The euro dropped Thursday to $1.2882 against the dollar, its lowest level since January 10. This comes after Italy scraped through a crucial EUR7 billion bond auction.
AFP - The European single currency tumbled Thursday close to a one-year low, as investors fretted over the outcome of Italy's latest bond auction in thin and highly volatile holiday-week trade.
At about 1130 GMT, the euro slumped to $1.2882 -- which was the lowest level since January 10. At the same time, the shared eurozone unit sank against the safe-haven Japanese yen, striking 100.28 yen -- last seen in June 2001.
Italy scraped through a key bond auction test on Thursday at the end of a disastrous year for the eurozone, as Prime Minister Mario Monti prepared to outline plans to get the economy out of recession.
The Italian government raised 7.0 billion euros ($9.0 billion) -- below the maximum sought of 8.5 billion euros but with long-term rates holding below the danger threshold of 7.0 percent which has set off alarm bells around the world.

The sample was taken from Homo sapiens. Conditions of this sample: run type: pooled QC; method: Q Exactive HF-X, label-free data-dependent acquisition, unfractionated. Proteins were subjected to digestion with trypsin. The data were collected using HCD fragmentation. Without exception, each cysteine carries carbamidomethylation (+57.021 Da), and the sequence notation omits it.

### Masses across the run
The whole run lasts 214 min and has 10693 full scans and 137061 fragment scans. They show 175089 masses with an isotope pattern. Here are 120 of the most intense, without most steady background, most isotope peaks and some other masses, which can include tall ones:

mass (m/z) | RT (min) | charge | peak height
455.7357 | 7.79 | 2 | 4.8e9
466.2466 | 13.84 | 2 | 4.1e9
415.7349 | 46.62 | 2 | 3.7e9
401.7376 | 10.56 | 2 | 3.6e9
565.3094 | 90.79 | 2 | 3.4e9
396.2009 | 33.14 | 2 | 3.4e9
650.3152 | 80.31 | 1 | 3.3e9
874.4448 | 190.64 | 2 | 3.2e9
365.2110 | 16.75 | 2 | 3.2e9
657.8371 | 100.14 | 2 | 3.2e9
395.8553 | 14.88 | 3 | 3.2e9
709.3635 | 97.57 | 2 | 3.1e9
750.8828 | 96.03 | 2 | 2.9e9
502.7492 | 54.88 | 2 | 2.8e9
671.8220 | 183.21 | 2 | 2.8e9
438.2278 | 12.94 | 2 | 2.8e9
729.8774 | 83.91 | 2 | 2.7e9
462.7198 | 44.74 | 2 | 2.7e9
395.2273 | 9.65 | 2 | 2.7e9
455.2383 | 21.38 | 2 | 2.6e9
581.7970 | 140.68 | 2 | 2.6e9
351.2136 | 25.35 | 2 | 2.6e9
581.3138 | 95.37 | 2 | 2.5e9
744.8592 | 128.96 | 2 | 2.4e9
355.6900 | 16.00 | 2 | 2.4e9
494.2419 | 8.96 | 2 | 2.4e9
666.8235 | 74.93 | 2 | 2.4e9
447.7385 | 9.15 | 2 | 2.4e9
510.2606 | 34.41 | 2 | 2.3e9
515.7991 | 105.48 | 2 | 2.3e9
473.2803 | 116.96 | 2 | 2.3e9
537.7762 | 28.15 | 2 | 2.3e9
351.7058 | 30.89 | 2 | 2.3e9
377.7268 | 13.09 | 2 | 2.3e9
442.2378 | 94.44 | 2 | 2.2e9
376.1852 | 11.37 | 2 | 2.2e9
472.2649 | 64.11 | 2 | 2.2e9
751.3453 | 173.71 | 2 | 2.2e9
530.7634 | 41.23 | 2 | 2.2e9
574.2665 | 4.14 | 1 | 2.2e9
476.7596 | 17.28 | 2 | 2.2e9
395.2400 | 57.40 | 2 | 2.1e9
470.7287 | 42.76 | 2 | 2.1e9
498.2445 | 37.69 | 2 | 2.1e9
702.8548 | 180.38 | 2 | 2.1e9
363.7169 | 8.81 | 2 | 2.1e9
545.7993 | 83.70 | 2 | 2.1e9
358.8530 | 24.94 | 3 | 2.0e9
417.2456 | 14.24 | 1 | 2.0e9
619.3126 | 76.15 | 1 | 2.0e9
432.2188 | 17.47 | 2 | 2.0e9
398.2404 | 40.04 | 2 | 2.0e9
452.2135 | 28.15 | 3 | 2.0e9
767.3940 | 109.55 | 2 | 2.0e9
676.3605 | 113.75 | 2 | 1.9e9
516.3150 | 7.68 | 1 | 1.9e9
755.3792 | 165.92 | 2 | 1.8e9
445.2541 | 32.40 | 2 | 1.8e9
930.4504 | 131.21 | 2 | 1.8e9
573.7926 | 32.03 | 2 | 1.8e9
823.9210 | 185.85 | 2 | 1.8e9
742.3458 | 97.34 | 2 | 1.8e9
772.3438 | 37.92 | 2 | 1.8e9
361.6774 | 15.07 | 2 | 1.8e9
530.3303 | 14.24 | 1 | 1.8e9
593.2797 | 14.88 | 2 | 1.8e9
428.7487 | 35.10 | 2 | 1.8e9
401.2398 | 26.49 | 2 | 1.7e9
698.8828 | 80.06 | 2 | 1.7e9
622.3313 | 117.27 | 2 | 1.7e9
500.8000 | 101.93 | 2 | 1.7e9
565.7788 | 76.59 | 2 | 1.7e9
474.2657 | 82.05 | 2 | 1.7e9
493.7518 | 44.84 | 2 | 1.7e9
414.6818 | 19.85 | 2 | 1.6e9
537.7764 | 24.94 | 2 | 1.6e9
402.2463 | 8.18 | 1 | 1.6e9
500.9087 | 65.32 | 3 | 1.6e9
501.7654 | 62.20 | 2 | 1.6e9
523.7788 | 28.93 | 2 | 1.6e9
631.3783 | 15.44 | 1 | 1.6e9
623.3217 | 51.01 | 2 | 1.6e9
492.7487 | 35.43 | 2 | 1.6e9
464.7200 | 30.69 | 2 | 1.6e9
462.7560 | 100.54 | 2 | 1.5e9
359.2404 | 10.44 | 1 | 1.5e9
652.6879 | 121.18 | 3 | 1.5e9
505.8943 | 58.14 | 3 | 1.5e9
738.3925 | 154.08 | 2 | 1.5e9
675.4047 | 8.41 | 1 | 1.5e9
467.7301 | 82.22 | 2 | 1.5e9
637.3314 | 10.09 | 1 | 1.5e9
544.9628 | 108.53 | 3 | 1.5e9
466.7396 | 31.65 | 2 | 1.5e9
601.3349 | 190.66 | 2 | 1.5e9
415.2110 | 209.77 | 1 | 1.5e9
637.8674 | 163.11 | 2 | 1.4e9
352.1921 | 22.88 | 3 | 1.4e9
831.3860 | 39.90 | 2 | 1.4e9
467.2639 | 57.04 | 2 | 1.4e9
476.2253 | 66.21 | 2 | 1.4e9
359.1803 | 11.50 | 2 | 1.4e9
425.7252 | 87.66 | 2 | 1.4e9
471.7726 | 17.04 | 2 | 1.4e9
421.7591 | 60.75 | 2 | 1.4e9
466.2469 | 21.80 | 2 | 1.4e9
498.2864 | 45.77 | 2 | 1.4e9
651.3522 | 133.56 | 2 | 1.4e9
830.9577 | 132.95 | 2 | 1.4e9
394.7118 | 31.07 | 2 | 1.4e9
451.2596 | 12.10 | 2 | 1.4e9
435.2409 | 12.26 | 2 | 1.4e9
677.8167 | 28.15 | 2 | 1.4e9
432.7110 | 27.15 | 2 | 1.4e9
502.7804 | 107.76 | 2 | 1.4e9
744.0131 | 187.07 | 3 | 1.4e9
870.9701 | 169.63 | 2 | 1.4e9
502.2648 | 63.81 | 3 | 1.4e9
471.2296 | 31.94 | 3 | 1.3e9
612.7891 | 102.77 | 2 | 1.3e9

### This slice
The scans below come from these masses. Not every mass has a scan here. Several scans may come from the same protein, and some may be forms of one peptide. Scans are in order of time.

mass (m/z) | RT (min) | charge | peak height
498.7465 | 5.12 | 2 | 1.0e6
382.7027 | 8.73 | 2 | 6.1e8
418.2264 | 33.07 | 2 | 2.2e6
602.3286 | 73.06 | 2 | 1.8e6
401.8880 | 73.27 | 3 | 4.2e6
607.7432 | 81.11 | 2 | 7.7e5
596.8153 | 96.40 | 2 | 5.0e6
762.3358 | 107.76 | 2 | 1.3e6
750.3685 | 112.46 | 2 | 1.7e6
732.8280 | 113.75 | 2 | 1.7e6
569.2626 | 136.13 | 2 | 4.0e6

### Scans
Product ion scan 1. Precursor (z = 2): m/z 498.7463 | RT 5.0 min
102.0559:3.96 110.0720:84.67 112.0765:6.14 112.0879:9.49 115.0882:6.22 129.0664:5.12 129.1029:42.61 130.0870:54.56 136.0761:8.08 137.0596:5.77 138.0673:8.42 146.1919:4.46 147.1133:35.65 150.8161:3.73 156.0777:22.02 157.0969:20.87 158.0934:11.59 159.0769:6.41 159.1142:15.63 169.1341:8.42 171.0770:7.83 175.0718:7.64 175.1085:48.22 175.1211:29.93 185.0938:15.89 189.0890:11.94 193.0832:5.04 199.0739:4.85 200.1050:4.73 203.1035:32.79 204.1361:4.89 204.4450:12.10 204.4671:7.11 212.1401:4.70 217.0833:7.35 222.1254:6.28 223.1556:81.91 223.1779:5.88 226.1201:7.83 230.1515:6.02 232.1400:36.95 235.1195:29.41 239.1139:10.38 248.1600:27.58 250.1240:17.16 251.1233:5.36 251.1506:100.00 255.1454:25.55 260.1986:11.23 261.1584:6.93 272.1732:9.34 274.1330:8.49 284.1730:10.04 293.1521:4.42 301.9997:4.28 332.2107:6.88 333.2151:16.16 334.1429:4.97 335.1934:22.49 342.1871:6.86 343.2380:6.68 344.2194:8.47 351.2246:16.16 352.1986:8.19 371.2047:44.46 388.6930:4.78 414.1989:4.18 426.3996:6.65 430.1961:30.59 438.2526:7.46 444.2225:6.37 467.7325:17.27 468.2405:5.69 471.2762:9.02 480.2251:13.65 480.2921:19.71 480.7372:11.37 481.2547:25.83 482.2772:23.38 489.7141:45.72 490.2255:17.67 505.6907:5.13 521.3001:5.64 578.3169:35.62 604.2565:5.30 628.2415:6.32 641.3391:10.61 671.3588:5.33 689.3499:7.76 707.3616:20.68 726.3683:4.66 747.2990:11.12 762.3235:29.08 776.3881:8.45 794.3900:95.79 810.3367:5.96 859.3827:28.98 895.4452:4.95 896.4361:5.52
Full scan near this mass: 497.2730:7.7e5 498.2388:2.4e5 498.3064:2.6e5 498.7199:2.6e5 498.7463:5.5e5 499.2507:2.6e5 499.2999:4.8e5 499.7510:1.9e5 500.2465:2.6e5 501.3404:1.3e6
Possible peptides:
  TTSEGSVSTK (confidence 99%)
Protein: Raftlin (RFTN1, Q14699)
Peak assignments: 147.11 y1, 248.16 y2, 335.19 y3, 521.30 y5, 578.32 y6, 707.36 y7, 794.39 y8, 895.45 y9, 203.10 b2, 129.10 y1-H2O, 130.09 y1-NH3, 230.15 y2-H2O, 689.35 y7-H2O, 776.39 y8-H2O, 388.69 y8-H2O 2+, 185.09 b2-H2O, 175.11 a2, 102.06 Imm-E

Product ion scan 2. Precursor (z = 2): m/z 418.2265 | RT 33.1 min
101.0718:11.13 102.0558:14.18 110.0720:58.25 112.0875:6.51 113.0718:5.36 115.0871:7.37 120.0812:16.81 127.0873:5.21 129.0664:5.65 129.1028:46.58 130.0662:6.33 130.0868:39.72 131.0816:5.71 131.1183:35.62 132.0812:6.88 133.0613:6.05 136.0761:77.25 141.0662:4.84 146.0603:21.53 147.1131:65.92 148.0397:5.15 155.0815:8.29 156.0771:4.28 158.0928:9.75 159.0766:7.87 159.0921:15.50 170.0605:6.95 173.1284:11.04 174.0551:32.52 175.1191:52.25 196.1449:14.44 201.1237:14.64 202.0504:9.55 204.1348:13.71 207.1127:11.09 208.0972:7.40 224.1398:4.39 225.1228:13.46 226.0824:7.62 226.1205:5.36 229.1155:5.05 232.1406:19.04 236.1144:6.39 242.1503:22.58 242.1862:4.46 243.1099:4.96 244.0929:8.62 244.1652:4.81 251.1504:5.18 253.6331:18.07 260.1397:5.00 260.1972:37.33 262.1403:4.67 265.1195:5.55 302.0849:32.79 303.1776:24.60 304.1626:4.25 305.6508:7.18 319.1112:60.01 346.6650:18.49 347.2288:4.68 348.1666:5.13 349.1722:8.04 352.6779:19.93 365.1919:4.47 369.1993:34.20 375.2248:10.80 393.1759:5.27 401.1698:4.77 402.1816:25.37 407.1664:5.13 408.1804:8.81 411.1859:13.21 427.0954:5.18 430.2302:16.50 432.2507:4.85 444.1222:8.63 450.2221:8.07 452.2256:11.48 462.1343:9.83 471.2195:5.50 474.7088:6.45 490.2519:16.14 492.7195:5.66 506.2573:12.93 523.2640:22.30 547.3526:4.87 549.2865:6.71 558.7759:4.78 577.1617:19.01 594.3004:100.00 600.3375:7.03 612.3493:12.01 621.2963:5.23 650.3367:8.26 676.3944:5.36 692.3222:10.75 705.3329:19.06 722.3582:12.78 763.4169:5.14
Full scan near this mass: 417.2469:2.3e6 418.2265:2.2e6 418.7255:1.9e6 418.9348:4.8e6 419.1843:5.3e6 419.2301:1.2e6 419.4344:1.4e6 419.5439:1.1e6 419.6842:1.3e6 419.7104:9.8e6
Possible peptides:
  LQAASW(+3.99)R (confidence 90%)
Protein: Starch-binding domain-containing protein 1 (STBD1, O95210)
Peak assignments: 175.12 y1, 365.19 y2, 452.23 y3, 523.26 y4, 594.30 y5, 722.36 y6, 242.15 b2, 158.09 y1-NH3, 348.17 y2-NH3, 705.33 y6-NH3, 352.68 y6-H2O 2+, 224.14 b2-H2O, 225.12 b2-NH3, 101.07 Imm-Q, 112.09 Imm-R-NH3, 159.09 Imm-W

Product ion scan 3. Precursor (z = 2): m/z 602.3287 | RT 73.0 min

The rate on bonds due in 2021 was at 6.7 percent -- higher than the level of 5.77 percent for the last similar operation on October 13. The rate on bonds due in 2022, however, was 6.98 percent compared to 7.56 percent in November.
"The bond auction went okay, given what is going on in the eurozone, but almost 7.0 percent for 10-year paper is very high and I can see the yield creeping up very quickly if issues persist," ETX Capital trader Manoj Ladwa told AFP.
"Italy has a lot more leeway than Greece in that it can stay above 7.0 percent for a longer period than the smaller EU members.
"But we cannot rule out a bail out for Italy if the market loses patience with EU ministers' lack of action over the debt crisis."
The ability of Italy to borrow on the market was being closely watched as a test of confidence in the eurozone, which has been blighted this year by the sovereign debt crisis.
Italy had on Wednesday raised 9.0 billion euros in six-month bonds at a rate of 3.251 percent -- half the rate of 6.504 percent that it was forced to pay in November.
Thin trading conditions are meanwhile sparking volatile market moves, ahead of the New Year break.
Date created : 2011-12-29